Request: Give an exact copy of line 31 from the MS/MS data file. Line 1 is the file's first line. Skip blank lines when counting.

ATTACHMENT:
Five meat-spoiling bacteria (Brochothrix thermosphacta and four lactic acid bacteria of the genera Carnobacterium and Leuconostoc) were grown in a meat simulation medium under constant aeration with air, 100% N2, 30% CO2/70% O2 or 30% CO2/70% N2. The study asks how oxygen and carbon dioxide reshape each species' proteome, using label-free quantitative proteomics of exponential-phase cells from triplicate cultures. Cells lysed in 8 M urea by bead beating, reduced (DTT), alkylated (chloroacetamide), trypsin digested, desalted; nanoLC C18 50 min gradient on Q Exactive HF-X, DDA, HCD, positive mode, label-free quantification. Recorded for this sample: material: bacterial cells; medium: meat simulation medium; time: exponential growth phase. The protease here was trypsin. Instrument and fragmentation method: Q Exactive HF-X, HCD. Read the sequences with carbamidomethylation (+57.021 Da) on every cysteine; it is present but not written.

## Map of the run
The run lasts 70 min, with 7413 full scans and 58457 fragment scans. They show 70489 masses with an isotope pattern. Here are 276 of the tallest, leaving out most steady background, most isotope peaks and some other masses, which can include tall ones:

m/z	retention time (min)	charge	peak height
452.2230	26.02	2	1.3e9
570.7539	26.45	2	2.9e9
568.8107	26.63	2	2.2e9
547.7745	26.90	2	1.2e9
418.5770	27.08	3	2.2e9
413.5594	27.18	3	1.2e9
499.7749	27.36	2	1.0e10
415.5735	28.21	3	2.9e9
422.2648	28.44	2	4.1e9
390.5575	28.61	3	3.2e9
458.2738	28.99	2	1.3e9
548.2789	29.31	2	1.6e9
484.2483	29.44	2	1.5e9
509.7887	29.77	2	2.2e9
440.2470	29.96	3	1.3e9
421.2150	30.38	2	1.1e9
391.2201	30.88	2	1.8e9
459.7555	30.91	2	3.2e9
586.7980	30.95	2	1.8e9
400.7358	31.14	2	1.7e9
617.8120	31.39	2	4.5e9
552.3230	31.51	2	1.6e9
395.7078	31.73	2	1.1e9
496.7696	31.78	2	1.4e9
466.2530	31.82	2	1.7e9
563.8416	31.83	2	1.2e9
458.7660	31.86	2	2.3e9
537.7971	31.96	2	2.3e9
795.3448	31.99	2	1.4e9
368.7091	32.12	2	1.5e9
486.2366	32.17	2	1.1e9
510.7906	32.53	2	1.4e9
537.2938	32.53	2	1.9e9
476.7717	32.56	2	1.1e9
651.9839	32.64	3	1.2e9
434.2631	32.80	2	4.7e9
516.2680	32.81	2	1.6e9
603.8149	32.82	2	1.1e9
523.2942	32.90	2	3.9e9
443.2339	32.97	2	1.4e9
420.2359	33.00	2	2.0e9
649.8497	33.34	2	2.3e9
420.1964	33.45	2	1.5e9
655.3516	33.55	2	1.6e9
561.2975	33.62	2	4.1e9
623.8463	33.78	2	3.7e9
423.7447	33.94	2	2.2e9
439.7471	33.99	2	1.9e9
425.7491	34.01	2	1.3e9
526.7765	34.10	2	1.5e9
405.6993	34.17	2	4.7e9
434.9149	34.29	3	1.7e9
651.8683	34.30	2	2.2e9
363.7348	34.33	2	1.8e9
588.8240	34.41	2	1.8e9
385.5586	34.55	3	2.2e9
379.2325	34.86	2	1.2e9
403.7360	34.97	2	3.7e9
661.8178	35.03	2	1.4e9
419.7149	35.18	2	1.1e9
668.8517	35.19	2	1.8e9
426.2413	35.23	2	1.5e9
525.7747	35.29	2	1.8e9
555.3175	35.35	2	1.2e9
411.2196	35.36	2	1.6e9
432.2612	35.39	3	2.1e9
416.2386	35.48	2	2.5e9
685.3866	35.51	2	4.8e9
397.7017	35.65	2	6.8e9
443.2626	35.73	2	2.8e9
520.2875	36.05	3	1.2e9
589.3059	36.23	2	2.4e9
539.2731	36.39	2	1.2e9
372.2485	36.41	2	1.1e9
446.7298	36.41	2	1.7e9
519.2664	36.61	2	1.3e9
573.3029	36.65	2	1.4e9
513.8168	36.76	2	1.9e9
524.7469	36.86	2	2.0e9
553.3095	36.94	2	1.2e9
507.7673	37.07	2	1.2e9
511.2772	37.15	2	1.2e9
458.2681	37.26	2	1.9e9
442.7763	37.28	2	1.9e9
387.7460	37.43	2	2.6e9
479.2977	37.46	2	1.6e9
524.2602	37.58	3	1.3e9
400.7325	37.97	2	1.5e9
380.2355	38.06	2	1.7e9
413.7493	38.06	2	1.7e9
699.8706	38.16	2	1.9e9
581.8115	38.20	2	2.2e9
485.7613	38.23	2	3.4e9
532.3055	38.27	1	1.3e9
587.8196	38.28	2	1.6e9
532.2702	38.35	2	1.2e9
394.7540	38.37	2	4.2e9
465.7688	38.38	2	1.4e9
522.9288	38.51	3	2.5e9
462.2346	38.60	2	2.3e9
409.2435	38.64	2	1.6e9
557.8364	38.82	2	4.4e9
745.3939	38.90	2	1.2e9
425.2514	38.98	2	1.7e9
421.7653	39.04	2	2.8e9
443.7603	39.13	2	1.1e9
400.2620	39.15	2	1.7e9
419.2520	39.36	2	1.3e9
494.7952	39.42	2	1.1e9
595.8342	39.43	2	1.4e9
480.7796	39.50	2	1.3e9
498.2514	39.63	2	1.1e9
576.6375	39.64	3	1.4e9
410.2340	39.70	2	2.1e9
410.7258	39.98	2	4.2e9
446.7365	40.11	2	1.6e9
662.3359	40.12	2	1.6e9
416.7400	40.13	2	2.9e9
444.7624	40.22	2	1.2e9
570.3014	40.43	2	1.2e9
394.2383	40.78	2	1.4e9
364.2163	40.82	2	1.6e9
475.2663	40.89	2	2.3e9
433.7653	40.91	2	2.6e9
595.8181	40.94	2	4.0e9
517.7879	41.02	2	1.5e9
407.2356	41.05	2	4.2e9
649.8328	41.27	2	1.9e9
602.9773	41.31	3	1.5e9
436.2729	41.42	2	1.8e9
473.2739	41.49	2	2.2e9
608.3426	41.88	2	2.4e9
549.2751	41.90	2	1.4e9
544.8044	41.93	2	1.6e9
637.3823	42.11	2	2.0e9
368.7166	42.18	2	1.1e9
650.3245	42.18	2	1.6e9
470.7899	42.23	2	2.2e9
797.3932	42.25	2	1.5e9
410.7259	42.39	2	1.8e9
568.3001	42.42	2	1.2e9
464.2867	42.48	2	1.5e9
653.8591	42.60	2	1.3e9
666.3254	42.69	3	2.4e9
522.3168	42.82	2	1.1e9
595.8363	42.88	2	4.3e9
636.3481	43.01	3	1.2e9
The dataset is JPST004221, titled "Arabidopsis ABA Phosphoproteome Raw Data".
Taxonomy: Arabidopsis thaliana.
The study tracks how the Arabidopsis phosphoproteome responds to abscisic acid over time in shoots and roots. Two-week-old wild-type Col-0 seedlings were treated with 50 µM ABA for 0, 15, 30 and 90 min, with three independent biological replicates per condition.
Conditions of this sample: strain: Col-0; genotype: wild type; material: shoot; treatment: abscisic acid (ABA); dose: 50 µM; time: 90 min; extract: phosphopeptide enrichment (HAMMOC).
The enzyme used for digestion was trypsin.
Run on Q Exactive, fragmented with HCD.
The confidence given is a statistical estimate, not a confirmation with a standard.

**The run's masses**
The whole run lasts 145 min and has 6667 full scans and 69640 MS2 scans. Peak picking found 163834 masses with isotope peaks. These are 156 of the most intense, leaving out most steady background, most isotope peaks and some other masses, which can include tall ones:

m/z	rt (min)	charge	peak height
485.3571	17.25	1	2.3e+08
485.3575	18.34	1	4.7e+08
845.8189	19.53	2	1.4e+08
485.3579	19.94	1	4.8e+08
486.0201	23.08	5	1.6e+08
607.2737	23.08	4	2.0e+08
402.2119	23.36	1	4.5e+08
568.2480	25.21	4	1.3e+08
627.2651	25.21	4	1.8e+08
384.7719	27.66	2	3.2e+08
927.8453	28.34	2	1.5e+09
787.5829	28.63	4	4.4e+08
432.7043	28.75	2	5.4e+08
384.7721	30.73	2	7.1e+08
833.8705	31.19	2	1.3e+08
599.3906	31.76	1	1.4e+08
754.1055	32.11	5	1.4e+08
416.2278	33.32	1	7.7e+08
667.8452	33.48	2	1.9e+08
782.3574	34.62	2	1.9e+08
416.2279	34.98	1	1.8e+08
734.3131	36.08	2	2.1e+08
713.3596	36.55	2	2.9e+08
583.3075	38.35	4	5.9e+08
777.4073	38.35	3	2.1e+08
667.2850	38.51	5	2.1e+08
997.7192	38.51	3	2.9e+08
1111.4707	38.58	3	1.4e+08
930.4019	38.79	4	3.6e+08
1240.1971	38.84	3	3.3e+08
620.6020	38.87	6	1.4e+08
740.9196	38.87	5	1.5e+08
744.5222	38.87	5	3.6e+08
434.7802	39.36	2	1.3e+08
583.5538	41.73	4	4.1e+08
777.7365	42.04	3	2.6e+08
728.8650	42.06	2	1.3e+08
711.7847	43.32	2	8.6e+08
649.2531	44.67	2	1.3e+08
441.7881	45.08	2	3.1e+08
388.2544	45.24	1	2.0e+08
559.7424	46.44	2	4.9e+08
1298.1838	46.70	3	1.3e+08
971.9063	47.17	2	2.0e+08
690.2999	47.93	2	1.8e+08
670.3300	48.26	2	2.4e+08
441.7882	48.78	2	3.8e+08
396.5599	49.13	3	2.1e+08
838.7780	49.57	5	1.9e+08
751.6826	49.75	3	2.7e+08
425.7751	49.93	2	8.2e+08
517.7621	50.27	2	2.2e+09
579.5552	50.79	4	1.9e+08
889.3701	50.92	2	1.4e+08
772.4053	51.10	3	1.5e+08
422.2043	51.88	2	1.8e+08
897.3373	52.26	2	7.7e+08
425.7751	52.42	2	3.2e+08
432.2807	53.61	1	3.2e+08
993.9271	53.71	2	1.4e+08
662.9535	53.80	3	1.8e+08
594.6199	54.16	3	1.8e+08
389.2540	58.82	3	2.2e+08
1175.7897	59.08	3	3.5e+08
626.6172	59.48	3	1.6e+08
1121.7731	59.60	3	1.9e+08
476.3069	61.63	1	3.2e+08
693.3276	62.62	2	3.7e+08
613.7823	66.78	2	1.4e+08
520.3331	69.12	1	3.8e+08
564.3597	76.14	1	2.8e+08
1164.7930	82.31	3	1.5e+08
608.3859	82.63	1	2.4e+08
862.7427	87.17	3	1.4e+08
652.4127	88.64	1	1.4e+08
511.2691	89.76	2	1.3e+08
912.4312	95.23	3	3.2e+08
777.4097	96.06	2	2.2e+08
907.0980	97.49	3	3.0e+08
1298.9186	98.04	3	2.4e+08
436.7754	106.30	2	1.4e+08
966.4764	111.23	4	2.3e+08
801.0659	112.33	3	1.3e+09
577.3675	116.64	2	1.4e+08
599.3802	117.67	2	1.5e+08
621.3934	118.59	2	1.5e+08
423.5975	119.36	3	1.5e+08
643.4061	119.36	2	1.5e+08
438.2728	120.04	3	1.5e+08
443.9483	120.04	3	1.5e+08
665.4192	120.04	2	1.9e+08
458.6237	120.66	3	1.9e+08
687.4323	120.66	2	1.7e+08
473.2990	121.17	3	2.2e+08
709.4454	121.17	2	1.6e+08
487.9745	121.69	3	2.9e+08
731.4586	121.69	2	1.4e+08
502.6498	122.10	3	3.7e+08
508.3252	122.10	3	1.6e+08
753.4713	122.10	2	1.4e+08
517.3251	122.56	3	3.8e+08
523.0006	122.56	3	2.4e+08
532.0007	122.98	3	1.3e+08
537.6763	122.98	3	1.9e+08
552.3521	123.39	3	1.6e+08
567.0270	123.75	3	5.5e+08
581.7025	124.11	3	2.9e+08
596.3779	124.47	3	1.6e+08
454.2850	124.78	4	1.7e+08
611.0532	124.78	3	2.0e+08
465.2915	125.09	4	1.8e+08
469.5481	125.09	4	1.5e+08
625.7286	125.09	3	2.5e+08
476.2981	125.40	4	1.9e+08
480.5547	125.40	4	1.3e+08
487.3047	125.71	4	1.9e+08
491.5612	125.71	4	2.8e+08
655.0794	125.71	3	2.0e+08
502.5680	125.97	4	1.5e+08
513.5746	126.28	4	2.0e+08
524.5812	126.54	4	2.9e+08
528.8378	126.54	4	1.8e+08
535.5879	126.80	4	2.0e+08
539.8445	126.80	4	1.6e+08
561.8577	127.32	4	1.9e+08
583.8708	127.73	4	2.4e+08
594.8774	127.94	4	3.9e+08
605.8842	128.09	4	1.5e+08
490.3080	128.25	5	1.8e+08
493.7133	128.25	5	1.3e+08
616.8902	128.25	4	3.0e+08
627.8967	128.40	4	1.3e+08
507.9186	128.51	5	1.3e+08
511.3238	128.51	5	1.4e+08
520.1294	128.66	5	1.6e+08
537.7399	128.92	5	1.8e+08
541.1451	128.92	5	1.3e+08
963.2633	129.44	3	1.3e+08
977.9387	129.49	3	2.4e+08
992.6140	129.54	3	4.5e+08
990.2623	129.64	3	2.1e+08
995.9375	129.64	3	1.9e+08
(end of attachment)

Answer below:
458.7660	31.86	2	2.3e9